426392 Sorption and Transport Properties of Zn-Based Metal Organic Frameworks (MOFs)

Thursday, November 12, 2015: 3:57 PM
255B (Salt Palace Convention Center)
Carlos Landaverde-Alvarado and Stephen M. Martin, Chemical Engineering, Virginia Tech, Blacksburg, VA

Increasing concern over the deleterious effects of greenhouse gas emissions on the environment has driven the search for novel technologies that can minimize their environmental impact. Carbon dioxide separation is a critical step when addressing ways to mitigate global warming effects. From an energy point of view, a material that is efficient, inexpensive and selective for CO2 capture and conversion is desirable for these applications. Adsorption separation processes by porous materials are among the most promising methods for CO2 removal from flue gas. Metal Organic Framework (MOF) materials have shown potential for gas separations, specifically in power plant emissions, as their chemical functionality, surface area and pore sizes can be tuned by choosing metal centers and organic ligands that are specific to each capture application. A Zn-based metal organic framework (Zn4(pydc)4(DMF)2•3DMF (1)) has been prepared solvothermally and its sorption properties, transport properties and selectivity for CO2 has been investigated. At low pressures and low temperatures, CO2 and N2 isotherms were obtained and surfaces areas were reported with (1) showing a type-I adsorption isotherm. The zero coverage heat of adsorption of CO2 into the framework was calculated, and the binding into (1) was found to be exothermic and consistent with a mechanism of adsorption that involves CO2 binding to the unsaturated Zn(II) metal centers present in the crystal structures. These metal sites are available without the need for an activation step. As this framework was the most promising material for CO2 capture based on the preliminary sorption study, adsorption and desorption of CO2, N2 and CH4 in framework (1) were further investigated under high pressure conditions at temperatures that mimic post-combustion CO2­ capture applications. (1) showed a type-I adsorption isotherm for CO and CH4 while it showed a linear behavior for N2 with no hysteresis present in any of the isotherms. Thermodynamic adsorption data was obtained from the isothermal behavior at three different temperatures confirming the physisorption of gases on the Zn metal sites of (1). The selectivity of the framework for CO2 was estimated using the ideal adsorbed solution theory (IAST). Adsorption and desorption dynamics of CO2 on (1) were studied to obtain activation energies for adsorption and average residence times of the molecules on the framework. CO2 showed fast adsorption dynamics with a low threshold to overcome for adsorption, and the adsorption kinetics are well described by modeling the linear difference in concentration between the bulk gas and the adsorbed gas. Desorption dynamics were fast and data for N2 and CH4 was obtained to conclude that CO2 shows better desorption dynamics with longer residence times but lower activation energies for desorption. Finally, a continuous film of (1) to be used as a gas separation membrane was synthesized, and the surface morphology, presence of defects, and preferred orientation were characterized. Single gas permeability experiments of CO2, CH4 and N2 were performed at different temperatures and feed pressures to examine the potential of (1) as a material for gas separation membranes.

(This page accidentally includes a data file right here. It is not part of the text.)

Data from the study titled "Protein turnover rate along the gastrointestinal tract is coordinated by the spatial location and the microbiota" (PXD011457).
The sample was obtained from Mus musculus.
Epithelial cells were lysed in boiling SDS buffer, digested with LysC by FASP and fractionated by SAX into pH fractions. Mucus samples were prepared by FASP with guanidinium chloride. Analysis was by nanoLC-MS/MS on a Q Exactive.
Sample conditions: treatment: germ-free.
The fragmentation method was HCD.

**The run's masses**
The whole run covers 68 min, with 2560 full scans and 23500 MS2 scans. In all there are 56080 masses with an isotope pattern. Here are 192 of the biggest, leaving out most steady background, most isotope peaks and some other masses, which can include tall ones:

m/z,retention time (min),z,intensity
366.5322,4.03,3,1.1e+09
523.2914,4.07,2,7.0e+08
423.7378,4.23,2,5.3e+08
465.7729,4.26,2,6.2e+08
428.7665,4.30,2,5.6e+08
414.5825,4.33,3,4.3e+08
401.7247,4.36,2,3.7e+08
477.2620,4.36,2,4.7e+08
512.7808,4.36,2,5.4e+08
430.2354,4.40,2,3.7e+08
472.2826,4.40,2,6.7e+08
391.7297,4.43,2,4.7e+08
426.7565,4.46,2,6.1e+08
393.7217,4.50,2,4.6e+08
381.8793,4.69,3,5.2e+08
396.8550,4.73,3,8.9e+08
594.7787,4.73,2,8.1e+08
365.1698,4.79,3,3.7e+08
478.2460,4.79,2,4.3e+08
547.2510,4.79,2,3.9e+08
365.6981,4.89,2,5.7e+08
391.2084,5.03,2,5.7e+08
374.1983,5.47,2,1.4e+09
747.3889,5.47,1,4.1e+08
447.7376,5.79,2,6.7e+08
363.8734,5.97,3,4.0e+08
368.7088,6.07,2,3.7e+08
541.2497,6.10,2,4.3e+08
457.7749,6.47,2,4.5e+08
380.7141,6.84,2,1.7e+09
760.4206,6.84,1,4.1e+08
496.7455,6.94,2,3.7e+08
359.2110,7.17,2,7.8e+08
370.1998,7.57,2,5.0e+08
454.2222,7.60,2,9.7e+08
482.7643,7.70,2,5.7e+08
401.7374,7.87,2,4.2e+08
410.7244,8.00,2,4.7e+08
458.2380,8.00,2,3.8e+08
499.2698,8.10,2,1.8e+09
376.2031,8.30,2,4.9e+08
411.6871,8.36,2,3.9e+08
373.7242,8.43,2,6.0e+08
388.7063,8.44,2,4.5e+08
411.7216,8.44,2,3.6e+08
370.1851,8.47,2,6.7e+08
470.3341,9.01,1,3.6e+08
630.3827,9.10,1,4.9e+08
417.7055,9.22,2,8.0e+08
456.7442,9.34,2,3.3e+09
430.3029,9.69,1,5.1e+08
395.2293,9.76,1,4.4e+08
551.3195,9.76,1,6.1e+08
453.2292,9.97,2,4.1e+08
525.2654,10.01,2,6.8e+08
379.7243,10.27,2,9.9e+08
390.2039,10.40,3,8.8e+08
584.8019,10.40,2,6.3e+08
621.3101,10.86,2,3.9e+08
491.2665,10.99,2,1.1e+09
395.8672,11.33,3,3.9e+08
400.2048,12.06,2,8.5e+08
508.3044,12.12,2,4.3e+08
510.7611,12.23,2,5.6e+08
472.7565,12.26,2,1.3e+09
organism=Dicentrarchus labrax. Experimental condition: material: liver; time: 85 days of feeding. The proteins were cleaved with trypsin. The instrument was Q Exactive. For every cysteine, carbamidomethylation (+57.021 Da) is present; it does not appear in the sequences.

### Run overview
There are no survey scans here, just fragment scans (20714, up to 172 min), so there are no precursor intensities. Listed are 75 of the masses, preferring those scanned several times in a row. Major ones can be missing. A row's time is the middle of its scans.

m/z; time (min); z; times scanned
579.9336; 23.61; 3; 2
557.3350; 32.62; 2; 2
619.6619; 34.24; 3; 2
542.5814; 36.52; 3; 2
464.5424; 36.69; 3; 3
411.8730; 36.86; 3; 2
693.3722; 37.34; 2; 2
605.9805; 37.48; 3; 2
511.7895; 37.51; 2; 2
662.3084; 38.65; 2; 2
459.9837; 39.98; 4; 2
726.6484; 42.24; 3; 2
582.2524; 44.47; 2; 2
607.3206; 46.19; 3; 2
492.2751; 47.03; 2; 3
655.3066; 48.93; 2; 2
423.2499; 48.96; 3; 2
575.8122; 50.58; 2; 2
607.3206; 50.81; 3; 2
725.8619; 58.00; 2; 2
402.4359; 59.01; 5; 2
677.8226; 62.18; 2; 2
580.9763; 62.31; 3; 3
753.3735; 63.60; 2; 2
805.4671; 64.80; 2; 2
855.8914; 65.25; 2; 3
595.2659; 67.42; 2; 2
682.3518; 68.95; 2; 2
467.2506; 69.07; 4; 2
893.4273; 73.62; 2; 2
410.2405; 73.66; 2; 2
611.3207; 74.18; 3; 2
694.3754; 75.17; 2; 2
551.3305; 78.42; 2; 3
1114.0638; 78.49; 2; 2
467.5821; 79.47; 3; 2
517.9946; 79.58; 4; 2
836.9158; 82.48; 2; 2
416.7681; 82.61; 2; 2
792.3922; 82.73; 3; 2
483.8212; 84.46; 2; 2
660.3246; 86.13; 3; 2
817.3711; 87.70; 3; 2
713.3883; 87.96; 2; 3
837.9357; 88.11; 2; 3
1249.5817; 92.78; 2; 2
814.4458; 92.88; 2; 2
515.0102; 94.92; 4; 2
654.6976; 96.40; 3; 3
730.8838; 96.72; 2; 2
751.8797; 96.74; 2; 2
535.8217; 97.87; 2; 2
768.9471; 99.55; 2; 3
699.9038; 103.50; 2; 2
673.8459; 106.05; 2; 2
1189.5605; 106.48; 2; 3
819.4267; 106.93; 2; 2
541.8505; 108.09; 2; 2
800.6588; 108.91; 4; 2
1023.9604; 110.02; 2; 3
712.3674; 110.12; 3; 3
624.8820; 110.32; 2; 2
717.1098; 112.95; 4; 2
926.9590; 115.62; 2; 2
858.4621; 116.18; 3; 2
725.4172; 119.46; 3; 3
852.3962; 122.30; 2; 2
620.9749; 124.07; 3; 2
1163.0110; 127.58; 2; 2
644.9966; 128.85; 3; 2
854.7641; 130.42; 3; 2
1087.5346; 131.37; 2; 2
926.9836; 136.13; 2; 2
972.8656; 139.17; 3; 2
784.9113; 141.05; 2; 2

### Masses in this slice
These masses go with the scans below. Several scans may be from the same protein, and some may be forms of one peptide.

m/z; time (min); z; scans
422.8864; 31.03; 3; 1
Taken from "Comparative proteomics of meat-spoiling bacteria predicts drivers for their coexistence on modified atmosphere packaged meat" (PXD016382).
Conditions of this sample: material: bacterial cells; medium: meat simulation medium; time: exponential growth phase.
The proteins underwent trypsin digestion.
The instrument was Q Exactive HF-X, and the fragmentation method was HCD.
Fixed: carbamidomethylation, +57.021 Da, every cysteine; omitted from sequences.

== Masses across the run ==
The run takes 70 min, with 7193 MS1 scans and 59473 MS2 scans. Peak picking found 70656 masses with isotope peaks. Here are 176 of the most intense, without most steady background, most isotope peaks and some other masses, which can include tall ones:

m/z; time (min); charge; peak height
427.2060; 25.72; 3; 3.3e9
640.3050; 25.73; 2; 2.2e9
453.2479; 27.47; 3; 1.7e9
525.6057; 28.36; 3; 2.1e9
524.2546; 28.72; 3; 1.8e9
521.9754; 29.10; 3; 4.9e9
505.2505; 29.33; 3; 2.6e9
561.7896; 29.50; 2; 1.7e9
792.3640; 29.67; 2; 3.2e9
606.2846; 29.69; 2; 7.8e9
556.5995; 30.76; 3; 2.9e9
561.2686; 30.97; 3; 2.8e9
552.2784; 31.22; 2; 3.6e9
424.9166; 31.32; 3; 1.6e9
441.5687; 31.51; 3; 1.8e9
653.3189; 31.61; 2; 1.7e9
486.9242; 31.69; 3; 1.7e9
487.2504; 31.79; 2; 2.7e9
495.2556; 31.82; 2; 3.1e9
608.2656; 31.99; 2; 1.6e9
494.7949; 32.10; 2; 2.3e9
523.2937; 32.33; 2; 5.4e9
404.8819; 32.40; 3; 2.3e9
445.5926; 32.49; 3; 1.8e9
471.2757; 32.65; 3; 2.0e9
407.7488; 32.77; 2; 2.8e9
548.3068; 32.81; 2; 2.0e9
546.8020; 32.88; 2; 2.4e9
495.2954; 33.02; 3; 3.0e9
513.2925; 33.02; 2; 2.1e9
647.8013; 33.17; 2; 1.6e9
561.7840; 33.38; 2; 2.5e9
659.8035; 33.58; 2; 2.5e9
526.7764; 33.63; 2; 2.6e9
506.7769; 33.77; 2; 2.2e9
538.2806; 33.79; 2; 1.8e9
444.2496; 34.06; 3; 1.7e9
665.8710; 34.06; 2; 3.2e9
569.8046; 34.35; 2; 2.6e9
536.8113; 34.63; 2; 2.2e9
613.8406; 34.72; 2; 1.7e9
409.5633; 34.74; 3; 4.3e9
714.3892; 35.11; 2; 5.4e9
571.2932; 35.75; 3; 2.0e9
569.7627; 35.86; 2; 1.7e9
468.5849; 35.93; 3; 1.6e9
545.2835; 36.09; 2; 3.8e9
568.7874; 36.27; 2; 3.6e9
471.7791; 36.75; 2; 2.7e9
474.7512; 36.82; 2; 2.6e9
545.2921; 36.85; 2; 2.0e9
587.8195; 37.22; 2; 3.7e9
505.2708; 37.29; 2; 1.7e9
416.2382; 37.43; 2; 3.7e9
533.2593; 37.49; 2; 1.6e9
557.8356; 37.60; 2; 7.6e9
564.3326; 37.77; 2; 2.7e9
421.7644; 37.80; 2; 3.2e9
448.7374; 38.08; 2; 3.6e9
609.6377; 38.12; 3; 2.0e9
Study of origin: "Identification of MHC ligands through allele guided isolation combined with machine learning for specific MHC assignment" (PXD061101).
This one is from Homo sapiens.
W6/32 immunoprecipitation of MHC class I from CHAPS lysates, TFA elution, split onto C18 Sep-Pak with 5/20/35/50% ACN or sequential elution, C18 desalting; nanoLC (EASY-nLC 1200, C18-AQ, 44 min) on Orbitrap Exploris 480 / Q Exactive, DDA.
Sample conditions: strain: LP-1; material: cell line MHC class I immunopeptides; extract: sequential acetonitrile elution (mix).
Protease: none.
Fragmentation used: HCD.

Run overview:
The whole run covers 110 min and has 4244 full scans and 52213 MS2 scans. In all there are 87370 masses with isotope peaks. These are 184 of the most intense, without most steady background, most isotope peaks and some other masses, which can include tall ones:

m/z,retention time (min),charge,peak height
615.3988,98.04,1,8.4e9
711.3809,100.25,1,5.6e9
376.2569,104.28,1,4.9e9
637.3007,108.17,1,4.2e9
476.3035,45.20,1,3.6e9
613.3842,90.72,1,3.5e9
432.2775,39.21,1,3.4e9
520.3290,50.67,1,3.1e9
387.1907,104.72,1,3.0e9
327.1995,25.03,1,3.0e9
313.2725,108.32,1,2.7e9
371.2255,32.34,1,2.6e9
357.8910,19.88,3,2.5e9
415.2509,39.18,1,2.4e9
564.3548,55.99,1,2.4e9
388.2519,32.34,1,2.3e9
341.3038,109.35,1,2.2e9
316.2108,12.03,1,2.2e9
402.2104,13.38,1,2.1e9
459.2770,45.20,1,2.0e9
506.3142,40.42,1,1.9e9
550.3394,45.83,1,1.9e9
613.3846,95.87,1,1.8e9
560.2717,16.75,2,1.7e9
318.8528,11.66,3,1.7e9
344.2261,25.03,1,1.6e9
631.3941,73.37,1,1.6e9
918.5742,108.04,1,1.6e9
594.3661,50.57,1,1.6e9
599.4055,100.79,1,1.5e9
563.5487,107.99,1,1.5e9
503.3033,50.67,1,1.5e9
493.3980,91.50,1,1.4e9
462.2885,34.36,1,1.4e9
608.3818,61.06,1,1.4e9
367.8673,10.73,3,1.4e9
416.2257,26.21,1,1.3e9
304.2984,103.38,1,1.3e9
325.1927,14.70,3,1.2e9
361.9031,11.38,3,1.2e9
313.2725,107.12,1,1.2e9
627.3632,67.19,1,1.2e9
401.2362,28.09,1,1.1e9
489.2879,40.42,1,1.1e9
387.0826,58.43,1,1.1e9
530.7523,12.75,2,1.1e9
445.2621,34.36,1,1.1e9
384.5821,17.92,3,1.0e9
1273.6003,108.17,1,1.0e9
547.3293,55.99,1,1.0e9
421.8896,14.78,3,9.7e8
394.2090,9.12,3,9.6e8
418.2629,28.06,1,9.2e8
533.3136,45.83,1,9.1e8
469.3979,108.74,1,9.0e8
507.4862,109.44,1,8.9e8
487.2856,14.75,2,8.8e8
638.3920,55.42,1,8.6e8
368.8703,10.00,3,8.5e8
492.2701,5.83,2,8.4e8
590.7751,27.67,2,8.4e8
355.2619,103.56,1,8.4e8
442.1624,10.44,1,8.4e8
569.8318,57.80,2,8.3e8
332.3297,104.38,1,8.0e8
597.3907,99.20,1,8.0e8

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See more of this Session: Advances in CO2 Capture
See more of this Group/Topical: Engineering Sciences and Fundamentals